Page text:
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GHOSTS IN THE FOG is the first narrative nonfiction book for young adults to tell the riveting story of how the Japanese invaded and occupied the Aleutian Islands in Alaska during World War II. This fascinating little-known piece of American history is told from the point of view of the American civilians who were captured and taken prisoner, along with the American and Japanese soldiers who ...
GHOSTS IN THE FOG is the first narrative nonfiction book for young adults to tell the riveting story of how the Japanese invaded and occupied the Aleutian Islands in Alaska during World War II. This fascinating little-known piece of American history is told from the point of view of the American civilians who were captured and taken prisoner, along with the American and Japanese soldiers who fought in one of the bloodiest battles of hand-to-hand combat during the war. Complete with more than 80 photographs throughout and first person accounts of this extraordinary event, GHOSTS IN THE FOG is sure to become a must-read for anyone interested in World War II and a perfect tie-in for the 70th anniversary of the bombing of Pearl Harbor.
A little-known story from World War II shows the unique role played by a small group of military personal and native civilians in a remote region of the county.
The role of Alaska in World War II following the attack on Pearl Harbor is not often told. "Decades after World War II, the U. S. government kept the documents about the Japanese invasion of Alaska classified, and the Americans who were there when it happened didn't want to talk about it." The Pearl Harbor attack left the western coast vulnerable, and the decision-making concerning defense of the Alaska's Aleutian Islands revealed many military, geographic and social issues. Problems included unpredictable foggy weather at a time of limited satellite technology and what to do about the Aleutian islanders, who had never been away from their isolated homes. The story illuminates the cultural differences between the American and Japanese cultures at that time as well as the reluctance of the U.S. government to treat the native Alaskans as full citizens. The narrative is full of details, and there are times when it is difficult to follow all the threads. Fortunately, the text is supported by many photographs of those involved. Maps, including a strategic military map, increase the level of specificity.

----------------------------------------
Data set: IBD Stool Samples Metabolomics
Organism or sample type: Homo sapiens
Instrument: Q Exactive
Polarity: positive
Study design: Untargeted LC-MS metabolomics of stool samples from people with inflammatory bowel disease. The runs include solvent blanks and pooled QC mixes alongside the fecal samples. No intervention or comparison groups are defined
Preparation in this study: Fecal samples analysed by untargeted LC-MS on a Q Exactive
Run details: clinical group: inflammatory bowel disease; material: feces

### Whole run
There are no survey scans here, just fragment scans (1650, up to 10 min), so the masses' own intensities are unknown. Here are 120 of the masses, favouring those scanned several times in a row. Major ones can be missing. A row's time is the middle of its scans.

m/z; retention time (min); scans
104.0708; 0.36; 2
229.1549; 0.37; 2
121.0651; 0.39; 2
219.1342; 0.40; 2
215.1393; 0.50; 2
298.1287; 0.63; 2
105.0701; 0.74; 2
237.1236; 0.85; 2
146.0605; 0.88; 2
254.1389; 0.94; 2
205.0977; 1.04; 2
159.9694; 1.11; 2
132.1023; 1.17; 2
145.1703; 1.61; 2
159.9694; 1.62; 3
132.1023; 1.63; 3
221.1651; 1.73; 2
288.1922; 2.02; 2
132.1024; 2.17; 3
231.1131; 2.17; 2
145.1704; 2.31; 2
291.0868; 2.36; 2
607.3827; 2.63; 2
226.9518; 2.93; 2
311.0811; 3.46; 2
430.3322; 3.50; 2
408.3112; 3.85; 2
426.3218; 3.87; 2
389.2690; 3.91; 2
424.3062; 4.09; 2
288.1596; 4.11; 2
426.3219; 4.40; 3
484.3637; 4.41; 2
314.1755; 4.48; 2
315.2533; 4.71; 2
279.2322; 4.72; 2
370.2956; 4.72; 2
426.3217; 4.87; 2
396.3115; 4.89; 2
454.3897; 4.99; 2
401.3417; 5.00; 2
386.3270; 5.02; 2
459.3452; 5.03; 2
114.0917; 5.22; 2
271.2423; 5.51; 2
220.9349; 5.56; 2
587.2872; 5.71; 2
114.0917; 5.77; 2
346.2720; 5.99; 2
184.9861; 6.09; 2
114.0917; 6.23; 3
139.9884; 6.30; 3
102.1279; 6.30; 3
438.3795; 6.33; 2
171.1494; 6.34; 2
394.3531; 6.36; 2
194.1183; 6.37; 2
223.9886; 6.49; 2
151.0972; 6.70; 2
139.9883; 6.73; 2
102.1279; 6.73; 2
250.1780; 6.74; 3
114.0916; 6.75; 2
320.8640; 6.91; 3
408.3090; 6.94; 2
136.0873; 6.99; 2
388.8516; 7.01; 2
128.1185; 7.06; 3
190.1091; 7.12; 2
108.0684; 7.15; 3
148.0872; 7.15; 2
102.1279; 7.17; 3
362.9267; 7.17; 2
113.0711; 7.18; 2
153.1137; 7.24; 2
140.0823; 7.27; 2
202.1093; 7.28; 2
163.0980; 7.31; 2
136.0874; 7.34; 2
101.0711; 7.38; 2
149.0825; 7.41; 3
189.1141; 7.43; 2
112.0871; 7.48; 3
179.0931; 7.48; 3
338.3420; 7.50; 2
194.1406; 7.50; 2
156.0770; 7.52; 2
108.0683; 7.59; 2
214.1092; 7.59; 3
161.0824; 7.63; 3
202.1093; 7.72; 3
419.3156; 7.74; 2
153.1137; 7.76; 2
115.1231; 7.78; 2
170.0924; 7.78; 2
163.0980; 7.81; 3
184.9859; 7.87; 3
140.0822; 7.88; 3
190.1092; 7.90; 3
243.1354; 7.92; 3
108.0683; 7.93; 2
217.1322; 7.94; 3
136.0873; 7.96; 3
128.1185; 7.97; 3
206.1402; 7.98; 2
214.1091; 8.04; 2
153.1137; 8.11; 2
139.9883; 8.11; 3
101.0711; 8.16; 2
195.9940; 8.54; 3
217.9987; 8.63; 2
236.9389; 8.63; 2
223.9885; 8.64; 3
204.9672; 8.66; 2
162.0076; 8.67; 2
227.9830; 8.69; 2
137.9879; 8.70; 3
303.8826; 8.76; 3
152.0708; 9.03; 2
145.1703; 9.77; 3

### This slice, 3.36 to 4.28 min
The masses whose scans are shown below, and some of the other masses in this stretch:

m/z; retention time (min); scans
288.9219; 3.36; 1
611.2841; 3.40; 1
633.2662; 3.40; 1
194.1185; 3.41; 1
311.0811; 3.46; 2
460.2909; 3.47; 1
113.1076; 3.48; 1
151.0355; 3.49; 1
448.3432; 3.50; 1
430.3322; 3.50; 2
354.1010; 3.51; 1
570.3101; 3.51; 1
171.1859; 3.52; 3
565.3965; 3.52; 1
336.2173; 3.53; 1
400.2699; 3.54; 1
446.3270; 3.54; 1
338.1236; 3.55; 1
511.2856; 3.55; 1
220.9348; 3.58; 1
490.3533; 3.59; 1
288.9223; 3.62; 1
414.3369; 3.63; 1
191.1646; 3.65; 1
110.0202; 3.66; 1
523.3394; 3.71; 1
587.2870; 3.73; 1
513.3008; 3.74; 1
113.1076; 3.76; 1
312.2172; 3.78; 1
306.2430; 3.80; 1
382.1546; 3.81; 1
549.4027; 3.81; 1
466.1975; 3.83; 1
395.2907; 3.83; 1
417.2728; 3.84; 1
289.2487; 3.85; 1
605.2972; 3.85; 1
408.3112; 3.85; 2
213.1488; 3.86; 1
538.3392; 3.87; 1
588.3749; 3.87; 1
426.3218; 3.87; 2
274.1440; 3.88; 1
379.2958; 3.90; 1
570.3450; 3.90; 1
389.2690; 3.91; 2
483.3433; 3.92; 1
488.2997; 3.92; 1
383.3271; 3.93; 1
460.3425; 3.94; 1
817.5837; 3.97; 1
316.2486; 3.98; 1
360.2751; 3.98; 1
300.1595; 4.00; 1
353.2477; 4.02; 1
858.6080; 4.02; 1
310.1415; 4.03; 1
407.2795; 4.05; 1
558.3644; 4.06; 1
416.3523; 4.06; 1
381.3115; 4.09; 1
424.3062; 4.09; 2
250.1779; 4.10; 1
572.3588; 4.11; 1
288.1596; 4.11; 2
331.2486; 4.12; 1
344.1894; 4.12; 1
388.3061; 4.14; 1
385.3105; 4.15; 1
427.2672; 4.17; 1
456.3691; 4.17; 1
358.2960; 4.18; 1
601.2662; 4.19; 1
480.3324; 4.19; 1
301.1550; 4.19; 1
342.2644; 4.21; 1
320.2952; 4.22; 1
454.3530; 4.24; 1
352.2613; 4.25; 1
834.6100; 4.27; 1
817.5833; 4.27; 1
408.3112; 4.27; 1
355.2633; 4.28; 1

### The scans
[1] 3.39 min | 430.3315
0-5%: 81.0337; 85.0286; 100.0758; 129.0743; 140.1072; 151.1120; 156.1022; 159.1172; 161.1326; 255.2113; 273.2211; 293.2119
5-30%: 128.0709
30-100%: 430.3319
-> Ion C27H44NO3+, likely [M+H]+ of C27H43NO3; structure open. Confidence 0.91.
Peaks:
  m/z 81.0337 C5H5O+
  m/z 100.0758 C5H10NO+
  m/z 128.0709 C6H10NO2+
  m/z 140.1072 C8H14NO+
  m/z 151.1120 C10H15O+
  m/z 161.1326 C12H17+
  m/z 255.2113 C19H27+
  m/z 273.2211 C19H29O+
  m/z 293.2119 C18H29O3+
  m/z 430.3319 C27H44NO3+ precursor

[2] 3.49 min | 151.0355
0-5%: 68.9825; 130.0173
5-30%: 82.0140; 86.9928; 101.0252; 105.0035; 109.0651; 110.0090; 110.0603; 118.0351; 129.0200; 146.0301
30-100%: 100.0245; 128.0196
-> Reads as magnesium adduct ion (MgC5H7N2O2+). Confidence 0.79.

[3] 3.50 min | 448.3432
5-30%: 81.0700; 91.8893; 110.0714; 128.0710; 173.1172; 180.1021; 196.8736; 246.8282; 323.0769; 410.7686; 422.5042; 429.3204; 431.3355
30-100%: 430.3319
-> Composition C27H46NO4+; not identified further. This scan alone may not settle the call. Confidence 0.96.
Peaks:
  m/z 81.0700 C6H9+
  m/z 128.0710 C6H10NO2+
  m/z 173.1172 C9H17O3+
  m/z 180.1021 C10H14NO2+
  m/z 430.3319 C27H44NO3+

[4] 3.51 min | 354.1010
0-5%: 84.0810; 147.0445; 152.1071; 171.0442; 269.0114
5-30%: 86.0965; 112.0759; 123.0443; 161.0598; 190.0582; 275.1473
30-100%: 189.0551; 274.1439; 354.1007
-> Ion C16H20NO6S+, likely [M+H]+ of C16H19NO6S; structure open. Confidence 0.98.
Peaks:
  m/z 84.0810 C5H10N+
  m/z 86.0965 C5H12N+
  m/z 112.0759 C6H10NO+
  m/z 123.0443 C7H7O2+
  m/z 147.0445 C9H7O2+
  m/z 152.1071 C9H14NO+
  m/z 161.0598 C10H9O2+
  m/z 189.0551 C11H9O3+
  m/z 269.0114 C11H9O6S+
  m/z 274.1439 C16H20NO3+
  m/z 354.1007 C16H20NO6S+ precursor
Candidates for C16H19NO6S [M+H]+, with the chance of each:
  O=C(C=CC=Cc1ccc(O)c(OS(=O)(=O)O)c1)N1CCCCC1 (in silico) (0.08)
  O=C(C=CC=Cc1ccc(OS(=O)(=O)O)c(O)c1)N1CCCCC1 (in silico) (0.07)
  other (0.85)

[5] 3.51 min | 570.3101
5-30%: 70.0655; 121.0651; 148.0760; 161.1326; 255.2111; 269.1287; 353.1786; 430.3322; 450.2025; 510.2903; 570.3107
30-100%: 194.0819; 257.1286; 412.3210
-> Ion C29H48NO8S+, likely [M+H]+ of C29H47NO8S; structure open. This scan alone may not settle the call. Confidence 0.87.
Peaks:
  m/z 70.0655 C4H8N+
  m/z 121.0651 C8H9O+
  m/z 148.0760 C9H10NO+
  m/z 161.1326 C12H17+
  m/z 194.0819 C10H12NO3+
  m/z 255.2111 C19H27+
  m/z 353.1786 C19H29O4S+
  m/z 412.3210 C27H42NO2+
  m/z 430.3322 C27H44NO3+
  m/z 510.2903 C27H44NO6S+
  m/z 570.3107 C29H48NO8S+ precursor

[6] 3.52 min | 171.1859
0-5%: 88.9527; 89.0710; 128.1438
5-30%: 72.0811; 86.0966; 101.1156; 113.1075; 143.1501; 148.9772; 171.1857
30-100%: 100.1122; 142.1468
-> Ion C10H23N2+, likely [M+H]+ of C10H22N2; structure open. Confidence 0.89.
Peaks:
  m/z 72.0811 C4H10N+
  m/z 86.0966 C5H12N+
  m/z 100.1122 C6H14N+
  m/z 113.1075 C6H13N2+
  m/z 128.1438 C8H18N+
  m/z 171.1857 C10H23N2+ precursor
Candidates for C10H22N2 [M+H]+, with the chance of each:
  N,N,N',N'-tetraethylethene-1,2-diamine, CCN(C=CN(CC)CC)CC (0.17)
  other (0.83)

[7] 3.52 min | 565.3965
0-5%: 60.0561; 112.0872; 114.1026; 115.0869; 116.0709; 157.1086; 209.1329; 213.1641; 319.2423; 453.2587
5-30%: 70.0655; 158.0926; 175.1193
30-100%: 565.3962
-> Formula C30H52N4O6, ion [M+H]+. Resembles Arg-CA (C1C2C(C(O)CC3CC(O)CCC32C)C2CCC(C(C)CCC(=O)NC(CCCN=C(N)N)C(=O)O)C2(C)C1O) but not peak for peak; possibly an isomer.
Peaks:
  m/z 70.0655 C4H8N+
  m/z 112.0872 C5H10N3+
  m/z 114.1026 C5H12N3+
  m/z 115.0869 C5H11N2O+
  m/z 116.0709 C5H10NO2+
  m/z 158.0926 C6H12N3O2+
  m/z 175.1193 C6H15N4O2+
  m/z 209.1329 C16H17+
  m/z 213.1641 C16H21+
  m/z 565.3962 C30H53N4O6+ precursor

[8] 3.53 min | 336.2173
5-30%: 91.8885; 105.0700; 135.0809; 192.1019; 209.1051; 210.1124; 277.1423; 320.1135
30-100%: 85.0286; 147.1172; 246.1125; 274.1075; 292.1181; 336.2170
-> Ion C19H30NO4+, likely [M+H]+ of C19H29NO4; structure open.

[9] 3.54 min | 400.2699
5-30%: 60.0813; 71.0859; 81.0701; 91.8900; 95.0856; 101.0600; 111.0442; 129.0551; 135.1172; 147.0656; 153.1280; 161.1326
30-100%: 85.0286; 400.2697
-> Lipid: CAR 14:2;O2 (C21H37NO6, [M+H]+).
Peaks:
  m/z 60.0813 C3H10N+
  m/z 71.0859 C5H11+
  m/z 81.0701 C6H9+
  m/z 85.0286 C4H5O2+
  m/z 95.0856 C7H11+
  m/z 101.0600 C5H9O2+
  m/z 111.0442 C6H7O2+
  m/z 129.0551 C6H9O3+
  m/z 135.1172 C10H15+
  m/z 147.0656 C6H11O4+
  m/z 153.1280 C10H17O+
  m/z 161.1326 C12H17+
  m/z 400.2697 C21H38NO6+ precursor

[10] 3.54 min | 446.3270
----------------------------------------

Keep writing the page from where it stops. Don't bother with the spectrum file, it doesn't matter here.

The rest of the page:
An enlightening account full of compelling stories of survival and perseverance. Pair this with Karen Hesse's fictional account, Aleutian Sparrow (2003).(sources, index) (Nonfiction. 11-14)
Posted December 26, 2011
We have been reading this book as a family. We got it at the book fair at school for our 8 year old son. He loves WWII history. My husband and I have been reading it with him, but, I have to say that it is so well written and such an interesting history that I would read it all on my own. Our daughter who is 10 has heard bits and pieces of the story along the way. She told me the other day that she can't wait until her brother is finished so she can read it on her own since is sounds like such an interesting story. While, she an avid reader she usually like the fantasy books, so it certainly says something that she captivated by a WWII history book. Definitely a great read.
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Posted May 31, 2013
my 10 yr old loved it. read after the 'The Boy Who Dared'. together were both good for advanced young readers.
he's now quite interested in WWII - knew little about it before